Baku, February 8 – The ranks of Russian generals are likely to be reduced in the coming weeks not only because the defense ministry is requiring them to pass rigorous physical fitness tests but also because military prosecutors are examining their pasts more closely and the minister himself wants to retain only those with combat experience.
According to an article in Argumenty nedeli, “panic” is spreading among Russia’s most senior military commanders because “the fattest” of them may not be able to meet the army’s physical fitness norms thus risk losing their billets with all the power and perks they now enjoy (http://www.argumenti.ru/publications/5952).
The weekly suggested that Lt.Gen. Vladimir Shamanov, the head of the main administration for training, is behind this effort. Himself a veteran of the Chechen war, Shamanov is said to be appalled by the poor physical condition of the generals in Moscow and wants to shake things up.
This “purge of the generals,” Argumenty nedeli continued, is being helped along by military prosecutors. They are looking into cases where senior officers have violated the rules or acted in ways that cost the lives of their subordinates but been let off by their colleagues with nothing more than a symbolic slap on the wrist.
Among those most at risk reportedly is Admiral Gennady Suchov, who was found guilty of responsibility for the loss of an atomic submarine as well as the lives of its crew but was given a suspended sentence and immediately provided a new job as anadvisor to the minister of defense with the pay of a colonel general.
But many other senior commanders may find themselves charged with crimes as a result of this new attention. Military prosecutors said this week that in 2007, they had brought new charges against 244 field grade officers, including 180 colonels and 16 generals (http://www.anspress.com/nid58602.html).
In addition to readiness and simple justice, there are two other reasons why these senior officers find themselves in trouble. On the one hand, Russia has one of the most top-heavy militaries in the world. And on the other, the minister himself wants commanders to “systematize” the experience of fighting in hot spots like Chechnya.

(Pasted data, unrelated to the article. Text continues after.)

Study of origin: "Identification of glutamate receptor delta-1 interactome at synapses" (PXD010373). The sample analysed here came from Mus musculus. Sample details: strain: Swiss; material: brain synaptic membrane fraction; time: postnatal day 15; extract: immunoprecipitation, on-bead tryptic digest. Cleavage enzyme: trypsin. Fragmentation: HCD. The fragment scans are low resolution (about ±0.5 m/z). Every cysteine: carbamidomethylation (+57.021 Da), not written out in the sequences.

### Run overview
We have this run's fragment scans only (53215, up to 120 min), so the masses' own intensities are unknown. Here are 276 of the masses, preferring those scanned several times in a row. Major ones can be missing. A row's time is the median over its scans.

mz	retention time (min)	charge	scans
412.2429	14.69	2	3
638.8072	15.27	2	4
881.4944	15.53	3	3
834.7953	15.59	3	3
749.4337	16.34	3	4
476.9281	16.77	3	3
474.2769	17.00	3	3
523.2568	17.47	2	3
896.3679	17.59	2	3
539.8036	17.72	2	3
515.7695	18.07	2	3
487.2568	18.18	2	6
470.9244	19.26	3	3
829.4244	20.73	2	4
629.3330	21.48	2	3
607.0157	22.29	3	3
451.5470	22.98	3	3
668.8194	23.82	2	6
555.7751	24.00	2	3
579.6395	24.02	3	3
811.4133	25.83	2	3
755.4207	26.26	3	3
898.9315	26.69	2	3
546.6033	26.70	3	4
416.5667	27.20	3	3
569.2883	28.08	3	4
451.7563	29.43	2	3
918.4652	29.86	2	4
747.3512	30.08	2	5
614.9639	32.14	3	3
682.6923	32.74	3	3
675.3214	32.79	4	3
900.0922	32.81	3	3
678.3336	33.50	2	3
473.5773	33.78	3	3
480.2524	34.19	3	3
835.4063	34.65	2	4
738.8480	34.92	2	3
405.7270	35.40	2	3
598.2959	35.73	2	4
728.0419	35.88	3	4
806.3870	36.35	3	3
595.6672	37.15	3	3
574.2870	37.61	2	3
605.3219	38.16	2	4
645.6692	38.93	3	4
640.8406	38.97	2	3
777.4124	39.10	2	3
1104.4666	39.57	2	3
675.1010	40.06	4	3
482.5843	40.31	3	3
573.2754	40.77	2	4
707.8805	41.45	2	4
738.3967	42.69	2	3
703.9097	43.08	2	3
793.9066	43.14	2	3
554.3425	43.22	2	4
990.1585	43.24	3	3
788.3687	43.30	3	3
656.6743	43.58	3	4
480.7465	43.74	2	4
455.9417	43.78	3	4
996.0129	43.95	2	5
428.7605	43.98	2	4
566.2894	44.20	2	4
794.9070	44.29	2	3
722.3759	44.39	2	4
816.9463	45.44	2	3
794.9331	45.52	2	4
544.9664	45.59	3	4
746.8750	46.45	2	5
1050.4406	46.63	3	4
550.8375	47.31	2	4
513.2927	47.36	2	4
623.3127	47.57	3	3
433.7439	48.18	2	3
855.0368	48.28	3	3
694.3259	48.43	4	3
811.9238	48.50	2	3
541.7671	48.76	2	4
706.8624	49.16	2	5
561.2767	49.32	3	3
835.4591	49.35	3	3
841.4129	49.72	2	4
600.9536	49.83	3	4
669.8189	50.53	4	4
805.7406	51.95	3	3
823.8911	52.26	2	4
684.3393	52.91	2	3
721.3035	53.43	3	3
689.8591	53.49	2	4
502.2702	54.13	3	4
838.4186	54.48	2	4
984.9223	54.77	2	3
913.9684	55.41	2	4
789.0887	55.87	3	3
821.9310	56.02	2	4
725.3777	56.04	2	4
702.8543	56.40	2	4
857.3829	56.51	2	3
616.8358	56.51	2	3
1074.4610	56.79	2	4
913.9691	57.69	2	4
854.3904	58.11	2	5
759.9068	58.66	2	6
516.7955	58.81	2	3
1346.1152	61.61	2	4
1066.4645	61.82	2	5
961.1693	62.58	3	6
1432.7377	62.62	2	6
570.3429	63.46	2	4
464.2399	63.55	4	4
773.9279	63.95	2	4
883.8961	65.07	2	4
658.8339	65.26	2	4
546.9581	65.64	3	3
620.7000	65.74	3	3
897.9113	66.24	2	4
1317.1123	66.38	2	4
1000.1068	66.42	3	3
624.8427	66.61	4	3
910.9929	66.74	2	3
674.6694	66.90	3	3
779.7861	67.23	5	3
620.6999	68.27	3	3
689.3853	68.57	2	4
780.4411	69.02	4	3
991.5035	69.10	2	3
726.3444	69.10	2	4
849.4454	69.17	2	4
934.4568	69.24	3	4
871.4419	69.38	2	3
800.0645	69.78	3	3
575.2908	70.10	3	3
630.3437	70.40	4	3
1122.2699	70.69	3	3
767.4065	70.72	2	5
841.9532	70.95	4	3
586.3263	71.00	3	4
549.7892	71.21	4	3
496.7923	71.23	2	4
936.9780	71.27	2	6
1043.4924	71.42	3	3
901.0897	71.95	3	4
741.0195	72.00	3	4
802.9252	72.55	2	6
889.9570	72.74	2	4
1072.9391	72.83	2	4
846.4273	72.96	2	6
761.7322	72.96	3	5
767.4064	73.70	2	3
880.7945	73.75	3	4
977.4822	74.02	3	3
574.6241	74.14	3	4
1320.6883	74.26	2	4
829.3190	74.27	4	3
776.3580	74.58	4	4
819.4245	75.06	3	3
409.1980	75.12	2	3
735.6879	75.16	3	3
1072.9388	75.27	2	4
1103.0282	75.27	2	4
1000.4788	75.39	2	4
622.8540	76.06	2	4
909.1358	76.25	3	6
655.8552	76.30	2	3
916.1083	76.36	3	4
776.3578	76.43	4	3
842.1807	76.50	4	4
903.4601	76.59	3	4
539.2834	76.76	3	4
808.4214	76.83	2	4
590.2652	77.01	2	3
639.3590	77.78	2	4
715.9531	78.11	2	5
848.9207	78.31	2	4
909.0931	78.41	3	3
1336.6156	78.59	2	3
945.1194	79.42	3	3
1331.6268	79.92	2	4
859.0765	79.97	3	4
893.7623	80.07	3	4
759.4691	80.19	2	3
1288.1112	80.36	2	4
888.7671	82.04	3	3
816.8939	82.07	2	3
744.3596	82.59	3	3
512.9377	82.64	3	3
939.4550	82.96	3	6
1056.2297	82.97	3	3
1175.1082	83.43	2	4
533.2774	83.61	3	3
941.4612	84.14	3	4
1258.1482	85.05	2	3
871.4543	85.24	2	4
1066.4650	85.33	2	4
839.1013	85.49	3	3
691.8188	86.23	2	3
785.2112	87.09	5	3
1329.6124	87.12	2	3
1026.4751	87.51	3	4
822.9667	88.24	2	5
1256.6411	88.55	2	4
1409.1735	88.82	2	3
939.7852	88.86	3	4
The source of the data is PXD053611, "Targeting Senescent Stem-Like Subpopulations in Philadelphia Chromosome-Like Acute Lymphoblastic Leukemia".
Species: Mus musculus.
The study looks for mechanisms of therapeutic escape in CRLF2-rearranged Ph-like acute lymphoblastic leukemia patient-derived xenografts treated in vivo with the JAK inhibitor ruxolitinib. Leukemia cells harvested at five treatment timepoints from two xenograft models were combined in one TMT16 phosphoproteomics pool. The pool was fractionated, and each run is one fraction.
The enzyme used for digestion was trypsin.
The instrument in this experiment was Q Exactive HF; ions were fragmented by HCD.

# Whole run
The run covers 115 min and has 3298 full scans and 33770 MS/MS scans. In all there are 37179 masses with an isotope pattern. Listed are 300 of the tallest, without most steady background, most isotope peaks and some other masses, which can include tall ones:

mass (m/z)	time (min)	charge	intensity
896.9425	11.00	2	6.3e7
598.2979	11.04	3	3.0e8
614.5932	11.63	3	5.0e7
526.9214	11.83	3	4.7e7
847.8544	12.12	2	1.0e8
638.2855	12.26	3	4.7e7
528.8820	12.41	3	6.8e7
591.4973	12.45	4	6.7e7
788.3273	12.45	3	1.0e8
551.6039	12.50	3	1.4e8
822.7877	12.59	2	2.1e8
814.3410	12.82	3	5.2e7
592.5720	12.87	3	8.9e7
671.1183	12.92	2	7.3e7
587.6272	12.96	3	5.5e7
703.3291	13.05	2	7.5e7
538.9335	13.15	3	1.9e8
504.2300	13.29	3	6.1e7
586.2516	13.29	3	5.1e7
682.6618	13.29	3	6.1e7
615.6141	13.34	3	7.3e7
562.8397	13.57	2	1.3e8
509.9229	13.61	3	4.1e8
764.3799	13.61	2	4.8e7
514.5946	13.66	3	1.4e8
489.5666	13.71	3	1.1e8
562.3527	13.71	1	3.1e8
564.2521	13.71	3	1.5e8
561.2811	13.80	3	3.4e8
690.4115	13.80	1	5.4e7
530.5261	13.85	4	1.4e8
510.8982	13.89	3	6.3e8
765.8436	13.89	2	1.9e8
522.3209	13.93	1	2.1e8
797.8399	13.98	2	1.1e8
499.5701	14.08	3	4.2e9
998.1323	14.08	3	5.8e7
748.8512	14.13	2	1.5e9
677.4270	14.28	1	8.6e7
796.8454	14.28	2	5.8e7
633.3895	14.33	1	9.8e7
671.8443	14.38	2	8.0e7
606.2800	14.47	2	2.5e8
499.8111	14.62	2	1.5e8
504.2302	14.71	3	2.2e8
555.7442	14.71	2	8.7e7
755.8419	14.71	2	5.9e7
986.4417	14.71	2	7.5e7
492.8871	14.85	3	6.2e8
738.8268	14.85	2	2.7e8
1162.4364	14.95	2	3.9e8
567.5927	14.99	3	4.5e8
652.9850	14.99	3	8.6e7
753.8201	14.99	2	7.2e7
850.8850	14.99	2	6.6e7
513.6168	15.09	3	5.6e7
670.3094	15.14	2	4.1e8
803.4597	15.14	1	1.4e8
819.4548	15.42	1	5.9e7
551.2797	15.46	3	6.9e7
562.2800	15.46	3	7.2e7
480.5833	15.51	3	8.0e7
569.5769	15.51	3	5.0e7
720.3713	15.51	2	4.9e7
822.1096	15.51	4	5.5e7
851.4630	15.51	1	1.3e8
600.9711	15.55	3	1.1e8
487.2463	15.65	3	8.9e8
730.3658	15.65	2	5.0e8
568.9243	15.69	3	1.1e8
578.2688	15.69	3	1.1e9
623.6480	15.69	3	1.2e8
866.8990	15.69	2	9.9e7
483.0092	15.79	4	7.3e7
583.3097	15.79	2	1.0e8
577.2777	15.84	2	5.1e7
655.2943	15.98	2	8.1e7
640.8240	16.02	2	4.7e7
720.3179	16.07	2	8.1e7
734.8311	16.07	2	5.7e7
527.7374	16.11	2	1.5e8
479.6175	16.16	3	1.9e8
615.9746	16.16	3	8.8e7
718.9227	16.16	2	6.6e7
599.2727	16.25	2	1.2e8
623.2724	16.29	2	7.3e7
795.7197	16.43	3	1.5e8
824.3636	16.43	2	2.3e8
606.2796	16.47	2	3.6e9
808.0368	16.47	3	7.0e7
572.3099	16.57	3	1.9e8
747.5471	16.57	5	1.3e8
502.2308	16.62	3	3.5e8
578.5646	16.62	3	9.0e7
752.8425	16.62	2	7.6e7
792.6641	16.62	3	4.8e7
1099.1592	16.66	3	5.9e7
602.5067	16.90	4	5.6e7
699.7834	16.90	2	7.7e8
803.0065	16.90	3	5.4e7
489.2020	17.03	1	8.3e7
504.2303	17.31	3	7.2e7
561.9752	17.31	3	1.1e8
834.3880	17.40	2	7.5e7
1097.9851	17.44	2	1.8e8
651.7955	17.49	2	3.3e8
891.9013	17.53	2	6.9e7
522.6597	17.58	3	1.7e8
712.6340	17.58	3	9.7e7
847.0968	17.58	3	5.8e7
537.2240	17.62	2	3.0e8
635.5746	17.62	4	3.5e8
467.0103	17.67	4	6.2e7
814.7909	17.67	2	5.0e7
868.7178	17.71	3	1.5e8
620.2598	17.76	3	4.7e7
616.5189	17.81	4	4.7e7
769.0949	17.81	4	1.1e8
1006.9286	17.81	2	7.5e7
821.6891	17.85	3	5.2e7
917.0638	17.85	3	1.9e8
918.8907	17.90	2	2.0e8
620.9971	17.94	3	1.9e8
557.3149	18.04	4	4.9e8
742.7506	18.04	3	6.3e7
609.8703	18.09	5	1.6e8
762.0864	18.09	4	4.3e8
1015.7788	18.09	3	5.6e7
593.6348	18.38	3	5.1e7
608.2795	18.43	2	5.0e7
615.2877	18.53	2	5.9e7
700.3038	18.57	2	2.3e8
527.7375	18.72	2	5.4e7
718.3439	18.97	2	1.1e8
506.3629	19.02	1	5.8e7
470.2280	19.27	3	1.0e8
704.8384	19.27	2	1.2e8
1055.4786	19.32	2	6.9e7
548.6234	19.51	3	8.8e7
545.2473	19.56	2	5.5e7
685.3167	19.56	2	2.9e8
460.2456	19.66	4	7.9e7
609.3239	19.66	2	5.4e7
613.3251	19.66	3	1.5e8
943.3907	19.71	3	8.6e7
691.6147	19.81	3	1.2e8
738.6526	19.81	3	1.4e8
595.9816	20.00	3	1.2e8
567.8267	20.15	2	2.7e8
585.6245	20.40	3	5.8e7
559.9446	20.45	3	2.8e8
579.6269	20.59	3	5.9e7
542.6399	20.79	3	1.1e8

For the 1.1 million soldiers and officers in the Russian army, there are 1400 generals – or one for every 786 people in uniform. That compares, the paper notes, with the situation in Kazakhstan, where there are 34 generals for an 87,000-strong army – or one general for every 2558 military personnel.
And according to Shamanov, “one of the tasks that the minister of defense has set for [him] is to systematize [Russian] military experience in Afghanistan and the two Chechen campaigns.” Doing that with commanders who did not serve in any of them – and most generals in Moscow did not – would be extraordinarily difficult.
The generals at risk are certain to try to use their contacts in the military-industrial complex and the political elite to block this purge. After all, they have been remarkably successful in preventing similar moves to cut their numbers in the past. But this time, the situation may be different.
By taking on the generals just before Vladimir Putin is to leave office if not give up power, the defense ministry appears to have calculated that any general slated for removal will face greater difficulties in finding someone to intervene on his behalf or even knowing just which officials in the current climate might be capable of doing so.
If that is the ministry’s calculation and if it is correct, there could soon be a large number of angry former military commanders on the streets of the Russian capital, at least some of whom can be counted on to try to take revenge in almost any way they can against those who ended their gilded careers.